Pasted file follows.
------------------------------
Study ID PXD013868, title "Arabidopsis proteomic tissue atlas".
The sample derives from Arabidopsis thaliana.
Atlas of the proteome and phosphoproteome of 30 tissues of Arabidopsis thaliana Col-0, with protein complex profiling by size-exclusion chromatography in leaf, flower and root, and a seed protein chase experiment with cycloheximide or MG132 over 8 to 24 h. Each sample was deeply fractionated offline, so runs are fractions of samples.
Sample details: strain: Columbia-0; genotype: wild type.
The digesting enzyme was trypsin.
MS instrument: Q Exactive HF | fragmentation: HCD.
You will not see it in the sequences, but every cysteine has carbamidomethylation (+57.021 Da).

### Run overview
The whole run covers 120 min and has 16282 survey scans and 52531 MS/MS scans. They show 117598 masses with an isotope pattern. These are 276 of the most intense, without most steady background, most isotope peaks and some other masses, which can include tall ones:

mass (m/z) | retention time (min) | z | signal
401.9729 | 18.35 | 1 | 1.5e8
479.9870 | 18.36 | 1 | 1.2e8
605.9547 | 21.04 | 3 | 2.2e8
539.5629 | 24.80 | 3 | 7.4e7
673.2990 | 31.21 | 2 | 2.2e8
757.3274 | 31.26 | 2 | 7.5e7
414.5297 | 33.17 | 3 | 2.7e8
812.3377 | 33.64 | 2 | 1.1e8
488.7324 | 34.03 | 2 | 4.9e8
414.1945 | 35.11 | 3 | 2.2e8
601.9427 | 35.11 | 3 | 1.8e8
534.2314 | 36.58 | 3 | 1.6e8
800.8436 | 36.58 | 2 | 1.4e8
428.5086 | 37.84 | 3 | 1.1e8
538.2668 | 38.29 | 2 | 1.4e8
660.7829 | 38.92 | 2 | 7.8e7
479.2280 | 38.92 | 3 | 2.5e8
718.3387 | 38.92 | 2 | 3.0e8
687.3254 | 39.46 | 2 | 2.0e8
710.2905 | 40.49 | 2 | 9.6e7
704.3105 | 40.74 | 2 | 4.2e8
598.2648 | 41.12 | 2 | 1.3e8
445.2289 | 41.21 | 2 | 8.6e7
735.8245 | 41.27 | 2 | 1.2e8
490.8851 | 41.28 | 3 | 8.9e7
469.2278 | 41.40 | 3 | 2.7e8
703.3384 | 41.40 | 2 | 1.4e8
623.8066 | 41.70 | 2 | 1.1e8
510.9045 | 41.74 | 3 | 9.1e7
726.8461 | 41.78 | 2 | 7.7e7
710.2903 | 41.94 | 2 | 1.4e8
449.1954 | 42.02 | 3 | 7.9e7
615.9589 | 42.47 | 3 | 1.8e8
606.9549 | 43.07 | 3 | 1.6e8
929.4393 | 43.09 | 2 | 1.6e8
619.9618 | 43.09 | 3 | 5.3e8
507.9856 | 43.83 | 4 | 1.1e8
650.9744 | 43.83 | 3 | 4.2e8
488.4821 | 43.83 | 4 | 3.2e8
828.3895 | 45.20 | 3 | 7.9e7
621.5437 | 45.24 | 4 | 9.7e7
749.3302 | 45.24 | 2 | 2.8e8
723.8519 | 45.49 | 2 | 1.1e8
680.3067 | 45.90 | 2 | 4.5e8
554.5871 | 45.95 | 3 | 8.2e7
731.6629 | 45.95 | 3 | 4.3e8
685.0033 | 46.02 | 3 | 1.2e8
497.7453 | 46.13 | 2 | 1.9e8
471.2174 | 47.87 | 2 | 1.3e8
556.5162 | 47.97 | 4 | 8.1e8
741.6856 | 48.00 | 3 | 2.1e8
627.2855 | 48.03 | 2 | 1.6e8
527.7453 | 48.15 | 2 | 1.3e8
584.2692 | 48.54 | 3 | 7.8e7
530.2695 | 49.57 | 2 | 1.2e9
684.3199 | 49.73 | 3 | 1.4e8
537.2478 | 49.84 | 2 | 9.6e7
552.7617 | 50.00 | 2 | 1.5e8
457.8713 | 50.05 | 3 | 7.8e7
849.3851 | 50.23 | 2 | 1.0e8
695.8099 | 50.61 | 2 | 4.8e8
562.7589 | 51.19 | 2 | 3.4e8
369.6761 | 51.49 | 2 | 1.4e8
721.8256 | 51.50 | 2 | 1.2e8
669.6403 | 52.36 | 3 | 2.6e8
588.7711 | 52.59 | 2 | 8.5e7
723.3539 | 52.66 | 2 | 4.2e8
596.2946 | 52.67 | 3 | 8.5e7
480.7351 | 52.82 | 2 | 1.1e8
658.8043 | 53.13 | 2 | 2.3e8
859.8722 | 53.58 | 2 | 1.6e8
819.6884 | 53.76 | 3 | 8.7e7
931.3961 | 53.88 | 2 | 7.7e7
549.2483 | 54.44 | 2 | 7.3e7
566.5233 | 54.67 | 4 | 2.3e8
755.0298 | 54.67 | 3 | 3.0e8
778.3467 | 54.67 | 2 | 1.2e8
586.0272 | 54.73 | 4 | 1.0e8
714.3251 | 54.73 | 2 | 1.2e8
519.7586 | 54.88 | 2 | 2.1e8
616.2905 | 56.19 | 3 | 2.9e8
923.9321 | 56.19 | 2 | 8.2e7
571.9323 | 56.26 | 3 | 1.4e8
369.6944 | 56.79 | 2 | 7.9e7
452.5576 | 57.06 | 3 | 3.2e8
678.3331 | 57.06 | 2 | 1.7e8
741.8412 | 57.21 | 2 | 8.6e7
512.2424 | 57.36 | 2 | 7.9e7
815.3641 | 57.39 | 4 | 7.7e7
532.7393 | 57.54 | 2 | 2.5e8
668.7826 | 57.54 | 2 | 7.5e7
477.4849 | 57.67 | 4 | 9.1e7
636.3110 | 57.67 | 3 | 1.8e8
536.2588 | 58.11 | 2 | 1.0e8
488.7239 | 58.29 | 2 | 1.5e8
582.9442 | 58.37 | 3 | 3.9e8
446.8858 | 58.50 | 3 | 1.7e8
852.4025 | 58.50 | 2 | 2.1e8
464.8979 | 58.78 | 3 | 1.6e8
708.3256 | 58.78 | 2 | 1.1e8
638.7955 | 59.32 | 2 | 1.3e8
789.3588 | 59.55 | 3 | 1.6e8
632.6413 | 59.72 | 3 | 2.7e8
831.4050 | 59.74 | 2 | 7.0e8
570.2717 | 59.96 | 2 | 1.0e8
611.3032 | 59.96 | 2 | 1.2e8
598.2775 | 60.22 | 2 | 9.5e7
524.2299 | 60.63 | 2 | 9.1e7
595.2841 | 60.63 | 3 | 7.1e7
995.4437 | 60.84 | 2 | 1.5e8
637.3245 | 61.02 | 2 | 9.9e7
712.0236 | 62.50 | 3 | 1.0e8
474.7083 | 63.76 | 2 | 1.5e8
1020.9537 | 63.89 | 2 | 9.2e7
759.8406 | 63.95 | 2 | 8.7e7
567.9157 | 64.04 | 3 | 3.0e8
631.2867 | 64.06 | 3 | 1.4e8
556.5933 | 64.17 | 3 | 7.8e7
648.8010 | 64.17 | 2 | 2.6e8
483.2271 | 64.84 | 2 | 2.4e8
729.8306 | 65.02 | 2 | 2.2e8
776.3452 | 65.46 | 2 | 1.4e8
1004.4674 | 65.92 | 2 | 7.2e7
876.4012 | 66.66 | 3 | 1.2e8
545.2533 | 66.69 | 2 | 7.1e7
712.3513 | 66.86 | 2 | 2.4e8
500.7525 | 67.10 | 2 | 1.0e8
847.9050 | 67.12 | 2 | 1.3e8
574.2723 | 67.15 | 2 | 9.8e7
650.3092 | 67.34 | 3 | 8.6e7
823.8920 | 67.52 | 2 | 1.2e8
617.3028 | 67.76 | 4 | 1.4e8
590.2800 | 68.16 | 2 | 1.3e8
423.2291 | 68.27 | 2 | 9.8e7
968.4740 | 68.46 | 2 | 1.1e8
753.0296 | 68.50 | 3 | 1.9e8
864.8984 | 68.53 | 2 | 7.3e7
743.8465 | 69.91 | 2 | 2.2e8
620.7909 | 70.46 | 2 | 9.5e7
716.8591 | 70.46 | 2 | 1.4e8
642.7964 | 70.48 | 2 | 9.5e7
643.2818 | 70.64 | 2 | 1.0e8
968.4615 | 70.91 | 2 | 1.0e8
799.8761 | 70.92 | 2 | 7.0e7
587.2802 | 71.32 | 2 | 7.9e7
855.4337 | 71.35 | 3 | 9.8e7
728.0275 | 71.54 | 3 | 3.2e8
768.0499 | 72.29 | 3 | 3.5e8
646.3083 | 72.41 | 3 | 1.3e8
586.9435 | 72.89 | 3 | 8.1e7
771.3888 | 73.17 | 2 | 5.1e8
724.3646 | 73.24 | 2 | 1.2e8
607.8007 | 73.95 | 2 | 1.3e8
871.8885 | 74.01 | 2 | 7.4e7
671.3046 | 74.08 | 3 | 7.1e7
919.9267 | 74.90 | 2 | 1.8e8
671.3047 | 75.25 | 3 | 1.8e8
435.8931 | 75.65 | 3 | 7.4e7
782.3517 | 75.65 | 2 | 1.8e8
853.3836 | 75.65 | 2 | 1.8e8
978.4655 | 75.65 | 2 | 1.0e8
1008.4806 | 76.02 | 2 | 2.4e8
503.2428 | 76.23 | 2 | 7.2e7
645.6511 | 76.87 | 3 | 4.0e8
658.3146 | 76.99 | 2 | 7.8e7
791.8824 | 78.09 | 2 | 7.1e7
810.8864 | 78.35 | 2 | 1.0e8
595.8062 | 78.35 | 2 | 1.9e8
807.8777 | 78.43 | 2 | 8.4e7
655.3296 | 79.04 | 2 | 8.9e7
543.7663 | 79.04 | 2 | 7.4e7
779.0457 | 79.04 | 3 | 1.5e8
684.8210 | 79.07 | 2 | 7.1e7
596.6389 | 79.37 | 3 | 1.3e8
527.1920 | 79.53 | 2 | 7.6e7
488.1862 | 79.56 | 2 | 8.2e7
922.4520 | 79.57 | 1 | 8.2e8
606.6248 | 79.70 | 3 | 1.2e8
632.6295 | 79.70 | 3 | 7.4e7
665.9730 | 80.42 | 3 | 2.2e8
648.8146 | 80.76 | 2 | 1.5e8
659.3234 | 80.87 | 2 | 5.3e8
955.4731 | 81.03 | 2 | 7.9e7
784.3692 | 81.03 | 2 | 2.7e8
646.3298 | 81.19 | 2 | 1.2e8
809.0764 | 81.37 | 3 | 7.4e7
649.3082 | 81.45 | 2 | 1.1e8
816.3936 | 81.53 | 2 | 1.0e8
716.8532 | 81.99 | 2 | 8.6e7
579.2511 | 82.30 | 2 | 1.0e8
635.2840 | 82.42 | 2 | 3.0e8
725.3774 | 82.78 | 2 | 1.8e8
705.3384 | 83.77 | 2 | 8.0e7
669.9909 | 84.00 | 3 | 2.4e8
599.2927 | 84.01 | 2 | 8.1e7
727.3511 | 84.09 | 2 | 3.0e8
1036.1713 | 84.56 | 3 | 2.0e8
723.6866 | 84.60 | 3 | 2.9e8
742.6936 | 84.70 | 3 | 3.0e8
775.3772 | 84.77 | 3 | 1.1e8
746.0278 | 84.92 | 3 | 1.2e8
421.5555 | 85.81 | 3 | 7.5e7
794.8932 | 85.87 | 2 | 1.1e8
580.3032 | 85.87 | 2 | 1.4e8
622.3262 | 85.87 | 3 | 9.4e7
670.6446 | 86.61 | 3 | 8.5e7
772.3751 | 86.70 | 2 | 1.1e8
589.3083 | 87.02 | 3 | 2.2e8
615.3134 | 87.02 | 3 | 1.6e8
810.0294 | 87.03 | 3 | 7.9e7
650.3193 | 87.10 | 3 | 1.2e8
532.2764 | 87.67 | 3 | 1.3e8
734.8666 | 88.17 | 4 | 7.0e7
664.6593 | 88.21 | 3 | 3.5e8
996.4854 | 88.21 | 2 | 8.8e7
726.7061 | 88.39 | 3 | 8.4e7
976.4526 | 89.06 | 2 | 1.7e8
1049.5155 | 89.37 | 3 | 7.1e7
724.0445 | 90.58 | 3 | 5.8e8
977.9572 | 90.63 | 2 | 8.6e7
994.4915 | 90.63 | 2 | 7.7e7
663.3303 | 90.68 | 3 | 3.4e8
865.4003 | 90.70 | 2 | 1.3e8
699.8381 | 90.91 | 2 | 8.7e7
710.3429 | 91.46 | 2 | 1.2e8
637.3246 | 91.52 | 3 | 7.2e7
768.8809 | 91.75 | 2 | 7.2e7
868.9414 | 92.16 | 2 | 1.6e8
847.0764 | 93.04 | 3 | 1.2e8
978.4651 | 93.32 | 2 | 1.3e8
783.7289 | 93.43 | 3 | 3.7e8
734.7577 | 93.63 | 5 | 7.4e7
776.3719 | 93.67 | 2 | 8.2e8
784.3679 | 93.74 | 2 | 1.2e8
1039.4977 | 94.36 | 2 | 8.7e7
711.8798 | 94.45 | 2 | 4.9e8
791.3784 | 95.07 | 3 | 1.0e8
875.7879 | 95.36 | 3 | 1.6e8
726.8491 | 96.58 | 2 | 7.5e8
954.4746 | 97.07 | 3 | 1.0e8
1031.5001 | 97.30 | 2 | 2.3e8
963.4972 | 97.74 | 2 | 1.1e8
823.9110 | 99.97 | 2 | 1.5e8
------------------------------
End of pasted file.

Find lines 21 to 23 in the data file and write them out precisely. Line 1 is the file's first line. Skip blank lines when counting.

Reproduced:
601.9427 | 35.11 | 3 | 1.8e8
534.2314 | 36.58 | 3 | 1.6e8
800.8436 | 36.58 | 2 | 1.4e8